100 years of International Women’s Days, and we still don’t have it right.

I’m sitting here watching my six year old daughter play with her dolls.  There were a couple of years in which she would only wear tutus. (She wore them while playing in the mud, but still she wore them). Until a couple months ago, her entire wardrobe was pink and purple (now it’s blue). I’d like to believe that these are her choices. The dolls she buys with her allowance, and the only rule we have for purchasing and wearing clothes is that they must be weather and venue appropriate. But it’s already overwhelming how much gender differentiation she is exposed to every day. I was raised in a very feminist household in Boulder. I hope that means that I have been respectful towards women and treated them as equals more often than not. (And when I’ve failed at that, I’ve felt like crap.) But having a daughter has changed something for me. Instead of seeing the world from my point of view, I see the world from her point of view, and I’m not at all happy about what I see.

I think that we are doing a pretty good job of mitigating the damage that our culture inflicts, but I’m pissed that we have to mitigate damage at all. The amount of time we have to spend on resetting expectations about body image, challenging the daily assault of “dolls are for girls, machines are for boys” advertising, and the thousand other things we experience, is a waste of time. It’s time we ought be spending building with legos (even the primary colored ones made for boys), building circuits, or, if she likes, brushing doll hair.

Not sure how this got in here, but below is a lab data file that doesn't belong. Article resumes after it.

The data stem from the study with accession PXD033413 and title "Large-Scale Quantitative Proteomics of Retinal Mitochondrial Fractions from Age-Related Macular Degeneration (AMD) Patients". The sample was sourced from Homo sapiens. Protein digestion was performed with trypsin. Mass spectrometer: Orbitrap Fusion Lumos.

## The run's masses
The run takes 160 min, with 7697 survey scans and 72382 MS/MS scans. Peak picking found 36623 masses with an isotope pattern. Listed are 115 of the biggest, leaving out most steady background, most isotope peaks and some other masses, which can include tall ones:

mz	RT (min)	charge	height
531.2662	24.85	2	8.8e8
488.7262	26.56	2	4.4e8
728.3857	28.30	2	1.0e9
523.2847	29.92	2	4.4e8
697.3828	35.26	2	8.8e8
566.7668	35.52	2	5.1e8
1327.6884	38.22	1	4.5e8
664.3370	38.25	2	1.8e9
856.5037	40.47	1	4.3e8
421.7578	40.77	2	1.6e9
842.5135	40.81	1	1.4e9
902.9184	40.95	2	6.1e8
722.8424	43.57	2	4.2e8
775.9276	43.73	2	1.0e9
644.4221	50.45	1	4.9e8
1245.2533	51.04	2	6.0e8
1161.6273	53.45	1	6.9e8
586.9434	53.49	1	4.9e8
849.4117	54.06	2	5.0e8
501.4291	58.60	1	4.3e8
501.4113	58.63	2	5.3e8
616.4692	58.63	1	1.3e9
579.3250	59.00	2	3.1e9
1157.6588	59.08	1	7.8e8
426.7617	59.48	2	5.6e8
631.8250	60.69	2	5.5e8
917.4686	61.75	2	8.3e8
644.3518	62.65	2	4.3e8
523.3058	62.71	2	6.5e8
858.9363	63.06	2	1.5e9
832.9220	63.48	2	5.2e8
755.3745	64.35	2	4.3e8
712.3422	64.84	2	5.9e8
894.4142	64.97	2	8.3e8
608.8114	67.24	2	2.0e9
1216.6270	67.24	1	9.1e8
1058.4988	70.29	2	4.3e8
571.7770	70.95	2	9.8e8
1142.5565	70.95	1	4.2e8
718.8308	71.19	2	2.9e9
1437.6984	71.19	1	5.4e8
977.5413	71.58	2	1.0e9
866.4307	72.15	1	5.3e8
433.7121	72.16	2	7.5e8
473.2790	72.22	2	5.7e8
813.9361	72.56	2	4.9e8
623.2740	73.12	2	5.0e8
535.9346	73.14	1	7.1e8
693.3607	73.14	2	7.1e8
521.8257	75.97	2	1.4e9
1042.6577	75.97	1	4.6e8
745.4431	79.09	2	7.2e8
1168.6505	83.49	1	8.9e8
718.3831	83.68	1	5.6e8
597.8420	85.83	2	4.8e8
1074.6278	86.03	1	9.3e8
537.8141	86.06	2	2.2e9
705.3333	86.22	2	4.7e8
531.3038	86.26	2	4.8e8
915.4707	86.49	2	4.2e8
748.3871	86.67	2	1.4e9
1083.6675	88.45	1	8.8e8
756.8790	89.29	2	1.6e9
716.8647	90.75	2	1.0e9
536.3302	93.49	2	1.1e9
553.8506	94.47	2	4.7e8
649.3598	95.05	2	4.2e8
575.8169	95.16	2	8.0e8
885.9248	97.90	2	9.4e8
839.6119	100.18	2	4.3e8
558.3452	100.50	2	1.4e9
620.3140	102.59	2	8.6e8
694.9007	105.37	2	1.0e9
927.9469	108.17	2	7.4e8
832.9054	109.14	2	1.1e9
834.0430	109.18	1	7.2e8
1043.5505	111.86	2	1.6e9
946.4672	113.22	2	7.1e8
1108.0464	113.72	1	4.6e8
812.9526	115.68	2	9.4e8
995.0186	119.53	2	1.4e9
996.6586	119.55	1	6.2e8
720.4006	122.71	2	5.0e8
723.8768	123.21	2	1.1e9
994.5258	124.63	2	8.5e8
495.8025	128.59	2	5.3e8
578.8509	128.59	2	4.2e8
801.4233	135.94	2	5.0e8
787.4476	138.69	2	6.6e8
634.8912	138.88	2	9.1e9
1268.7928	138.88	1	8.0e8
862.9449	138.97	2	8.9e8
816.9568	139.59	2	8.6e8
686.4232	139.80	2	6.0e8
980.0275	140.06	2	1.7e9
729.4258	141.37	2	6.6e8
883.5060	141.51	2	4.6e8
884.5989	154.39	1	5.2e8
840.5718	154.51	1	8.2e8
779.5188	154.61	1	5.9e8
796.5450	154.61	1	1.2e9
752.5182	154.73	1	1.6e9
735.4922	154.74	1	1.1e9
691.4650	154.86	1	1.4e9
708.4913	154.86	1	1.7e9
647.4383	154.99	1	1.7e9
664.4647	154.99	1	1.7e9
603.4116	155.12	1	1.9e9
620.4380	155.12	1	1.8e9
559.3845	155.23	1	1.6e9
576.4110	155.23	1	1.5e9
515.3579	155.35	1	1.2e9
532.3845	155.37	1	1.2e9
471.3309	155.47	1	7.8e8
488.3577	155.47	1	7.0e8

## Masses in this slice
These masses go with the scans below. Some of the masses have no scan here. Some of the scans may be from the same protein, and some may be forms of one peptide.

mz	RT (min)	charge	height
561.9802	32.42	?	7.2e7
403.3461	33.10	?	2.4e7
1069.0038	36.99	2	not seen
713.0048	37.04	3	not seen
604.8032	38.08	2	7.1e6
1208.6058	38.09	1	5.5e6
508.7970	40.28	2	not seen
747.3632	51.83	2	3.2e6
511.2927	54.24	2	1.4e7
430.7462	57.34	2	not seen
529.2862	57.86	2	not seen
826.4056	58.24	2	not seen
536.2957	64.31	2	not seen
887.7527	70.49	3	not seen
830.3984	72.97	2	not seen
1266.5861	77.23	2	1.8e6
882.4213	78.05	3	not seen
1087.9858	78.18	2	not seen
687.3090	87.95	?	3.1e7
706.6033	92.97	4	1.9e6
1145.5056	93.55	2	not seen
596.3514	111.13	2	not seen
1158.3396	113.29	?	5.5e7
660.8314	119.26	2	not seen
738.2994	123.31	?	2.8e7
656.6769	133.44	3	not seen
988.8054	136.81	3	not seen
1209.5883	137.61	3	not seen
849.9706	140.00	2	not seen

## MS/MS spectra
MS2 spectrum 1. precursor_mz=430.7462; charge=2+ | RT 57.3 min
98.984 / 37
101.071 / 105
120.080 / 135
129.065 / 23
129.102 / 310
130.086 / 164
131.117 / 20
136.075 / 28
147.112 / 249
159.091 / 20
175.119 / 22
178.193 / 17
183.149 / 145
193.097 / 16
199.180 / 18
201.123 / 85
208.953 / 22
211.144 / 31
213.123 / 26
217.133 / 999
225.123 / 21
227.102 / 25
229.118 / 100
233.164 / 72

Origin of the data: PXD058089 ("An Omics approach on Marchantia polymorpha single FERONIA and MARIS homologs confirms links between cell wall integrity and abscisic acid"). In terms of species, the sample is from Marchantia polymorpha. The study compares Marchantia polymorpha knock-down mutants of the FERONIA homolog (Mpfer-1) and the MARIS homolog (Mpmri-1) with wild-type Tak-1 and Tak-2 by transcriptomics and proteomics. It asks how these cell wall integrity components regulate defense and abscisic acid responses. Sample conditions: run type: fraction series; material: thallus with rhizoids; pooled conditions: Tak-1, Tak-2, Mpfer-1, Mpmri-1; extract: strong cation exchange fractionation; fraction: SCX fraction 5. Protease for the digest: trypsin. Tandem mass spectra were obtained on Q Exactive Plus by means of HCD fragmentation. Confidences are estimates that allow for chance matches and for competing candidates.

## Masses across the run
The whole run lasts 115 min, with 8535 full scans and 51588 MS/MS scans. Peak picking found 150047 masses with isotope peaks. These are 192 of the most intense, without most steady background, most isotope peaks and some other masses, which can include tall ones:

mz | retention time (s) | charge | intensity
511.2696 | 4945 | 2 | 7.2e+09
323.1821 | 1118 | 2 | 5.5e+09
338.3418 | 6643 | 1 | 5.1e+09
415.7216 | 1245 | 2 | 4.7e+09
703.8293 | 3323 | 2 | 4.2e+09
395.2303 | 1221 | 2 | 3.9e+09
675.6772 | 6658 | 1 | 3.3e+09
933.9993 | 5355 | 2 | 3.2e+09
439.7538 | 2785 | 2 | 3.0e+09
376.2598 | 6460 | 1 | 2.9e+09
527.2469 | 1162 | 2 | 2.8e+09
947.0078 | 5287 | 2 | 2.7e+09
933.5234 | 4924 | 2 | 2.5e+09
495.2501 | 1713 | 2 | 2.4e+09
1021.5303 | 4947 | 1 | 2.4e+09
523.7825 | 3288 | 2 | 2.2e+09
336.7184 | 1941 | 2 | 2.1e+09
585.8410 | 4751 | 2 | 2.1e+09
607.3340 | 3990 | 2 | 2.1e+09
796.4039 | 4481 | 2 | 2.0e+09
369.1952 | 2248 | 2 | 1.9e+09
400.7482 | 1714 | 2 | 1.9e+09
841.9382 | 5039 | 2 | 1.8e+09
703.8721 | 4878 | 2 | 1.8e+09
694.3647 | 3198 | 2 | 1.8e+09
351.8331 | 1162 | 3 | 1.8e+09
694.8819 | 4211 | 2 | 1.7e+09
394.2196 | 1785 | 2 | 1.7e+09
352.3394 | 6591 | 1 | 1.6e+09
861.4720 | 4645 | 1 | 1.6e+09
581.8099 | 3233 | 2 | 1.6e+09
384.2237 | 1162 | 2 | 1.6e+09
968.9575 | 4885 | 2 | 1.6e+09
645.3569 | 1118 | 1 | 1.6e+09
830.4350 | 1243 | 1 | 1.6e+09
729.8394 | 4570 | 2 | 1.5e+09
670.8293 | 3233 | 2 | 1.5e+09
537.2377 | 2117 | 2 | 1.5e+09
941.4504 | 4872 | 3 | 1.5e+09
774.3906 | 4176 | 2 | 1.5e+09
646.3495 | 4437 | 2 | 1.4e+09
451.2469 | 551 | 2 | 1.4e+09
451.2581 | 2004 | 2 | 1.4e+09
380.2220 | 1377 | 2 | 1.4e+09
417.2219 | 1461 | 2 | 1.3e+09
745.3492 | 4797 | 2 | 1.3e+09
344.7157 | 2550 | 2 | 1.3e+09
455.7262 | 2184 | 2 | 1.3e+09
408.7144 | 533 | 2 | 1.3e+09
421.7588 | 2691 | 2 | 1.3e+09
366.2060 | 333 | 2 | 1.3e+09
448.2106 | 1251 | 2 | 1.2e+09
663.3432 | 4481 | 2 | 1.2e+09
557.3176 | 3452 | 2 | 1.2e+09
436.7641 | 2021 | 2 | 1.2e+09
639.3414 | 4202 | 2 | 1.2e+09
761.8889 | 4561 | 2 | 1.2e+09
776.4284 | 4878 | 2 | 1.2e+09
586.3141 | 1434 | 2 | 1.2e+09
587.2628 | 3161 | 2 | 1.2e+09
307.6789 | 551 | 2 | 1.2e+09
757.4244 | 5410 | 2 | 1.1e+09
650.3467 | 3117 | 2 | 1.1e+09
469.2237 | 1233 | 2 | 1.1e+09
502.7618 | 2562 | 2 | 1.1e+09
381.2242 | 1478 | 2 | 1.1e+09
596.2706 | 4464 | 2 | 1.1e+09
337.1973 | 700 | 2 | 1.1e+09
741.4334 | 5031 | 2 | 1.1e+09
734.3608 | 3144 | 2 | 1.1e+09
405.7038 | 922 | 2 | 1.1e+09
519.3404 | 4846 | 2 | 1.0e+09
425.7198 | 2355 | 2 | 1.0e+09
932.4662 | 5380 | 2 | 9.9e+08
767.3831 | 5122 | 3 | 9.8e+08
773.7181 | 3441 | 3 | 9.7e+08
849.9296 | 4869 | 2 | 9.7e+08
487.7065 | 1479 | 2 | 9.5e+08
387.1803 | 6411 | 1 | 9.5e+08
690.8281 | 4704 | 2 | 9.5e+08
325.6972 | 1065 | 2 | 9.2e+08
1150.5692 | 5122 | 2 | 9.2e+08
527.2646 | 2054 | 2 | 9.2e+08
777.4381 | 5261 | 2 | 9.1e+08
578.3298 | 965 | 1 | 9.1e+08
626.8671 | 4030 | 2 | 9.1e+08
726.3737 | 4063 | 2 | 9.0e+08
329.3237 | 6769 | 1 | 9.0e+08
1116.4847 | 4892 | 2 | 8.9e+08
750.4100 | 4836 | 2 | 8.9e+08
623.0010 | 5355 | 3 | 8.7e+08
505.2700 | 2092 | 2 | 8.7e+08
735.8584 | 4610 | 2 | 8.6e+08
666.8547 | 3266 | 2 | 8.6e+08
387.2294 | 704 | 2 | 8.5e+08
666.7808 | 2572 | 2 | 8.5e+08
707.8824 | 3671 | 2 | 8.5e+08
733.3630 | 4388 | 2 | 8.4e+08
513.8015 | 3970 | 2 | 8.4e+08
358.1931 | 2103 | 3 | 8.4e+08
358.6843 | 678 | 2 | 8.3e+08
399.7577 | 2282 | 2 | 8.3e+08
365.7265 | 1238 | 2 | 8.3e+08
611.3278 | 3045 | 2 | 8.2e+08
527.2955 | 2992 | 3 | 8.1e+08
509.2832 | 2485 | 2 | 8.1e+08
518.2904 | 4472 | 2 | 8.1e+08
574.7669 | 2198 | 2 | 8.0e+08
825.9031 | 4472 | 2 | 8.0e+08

But I’d like to see the culture change, and it’s clear that it’s going to take a lot of work. For my part, I realize it’s not enough just to try to do the right thing myself, or to teach her how to “handle” these cultural failures. We all need to be loud and outspoken about things that aren’t ok. When we see an environment in which someone isn’t fully welcomed and respected because of their gender (or ethnicity, or sexual identity, or any other bullshit reason) we need to speak up and change it. Right then and there. We should be respectful to the offender(s), of course. People don’t change when they are defensive, but each occurrence is an opportunity for some “design thinking.” Start with some empathy: (regardless of your intent, how do you think that comment made that person feel). Then test some different behaviors and see what happens.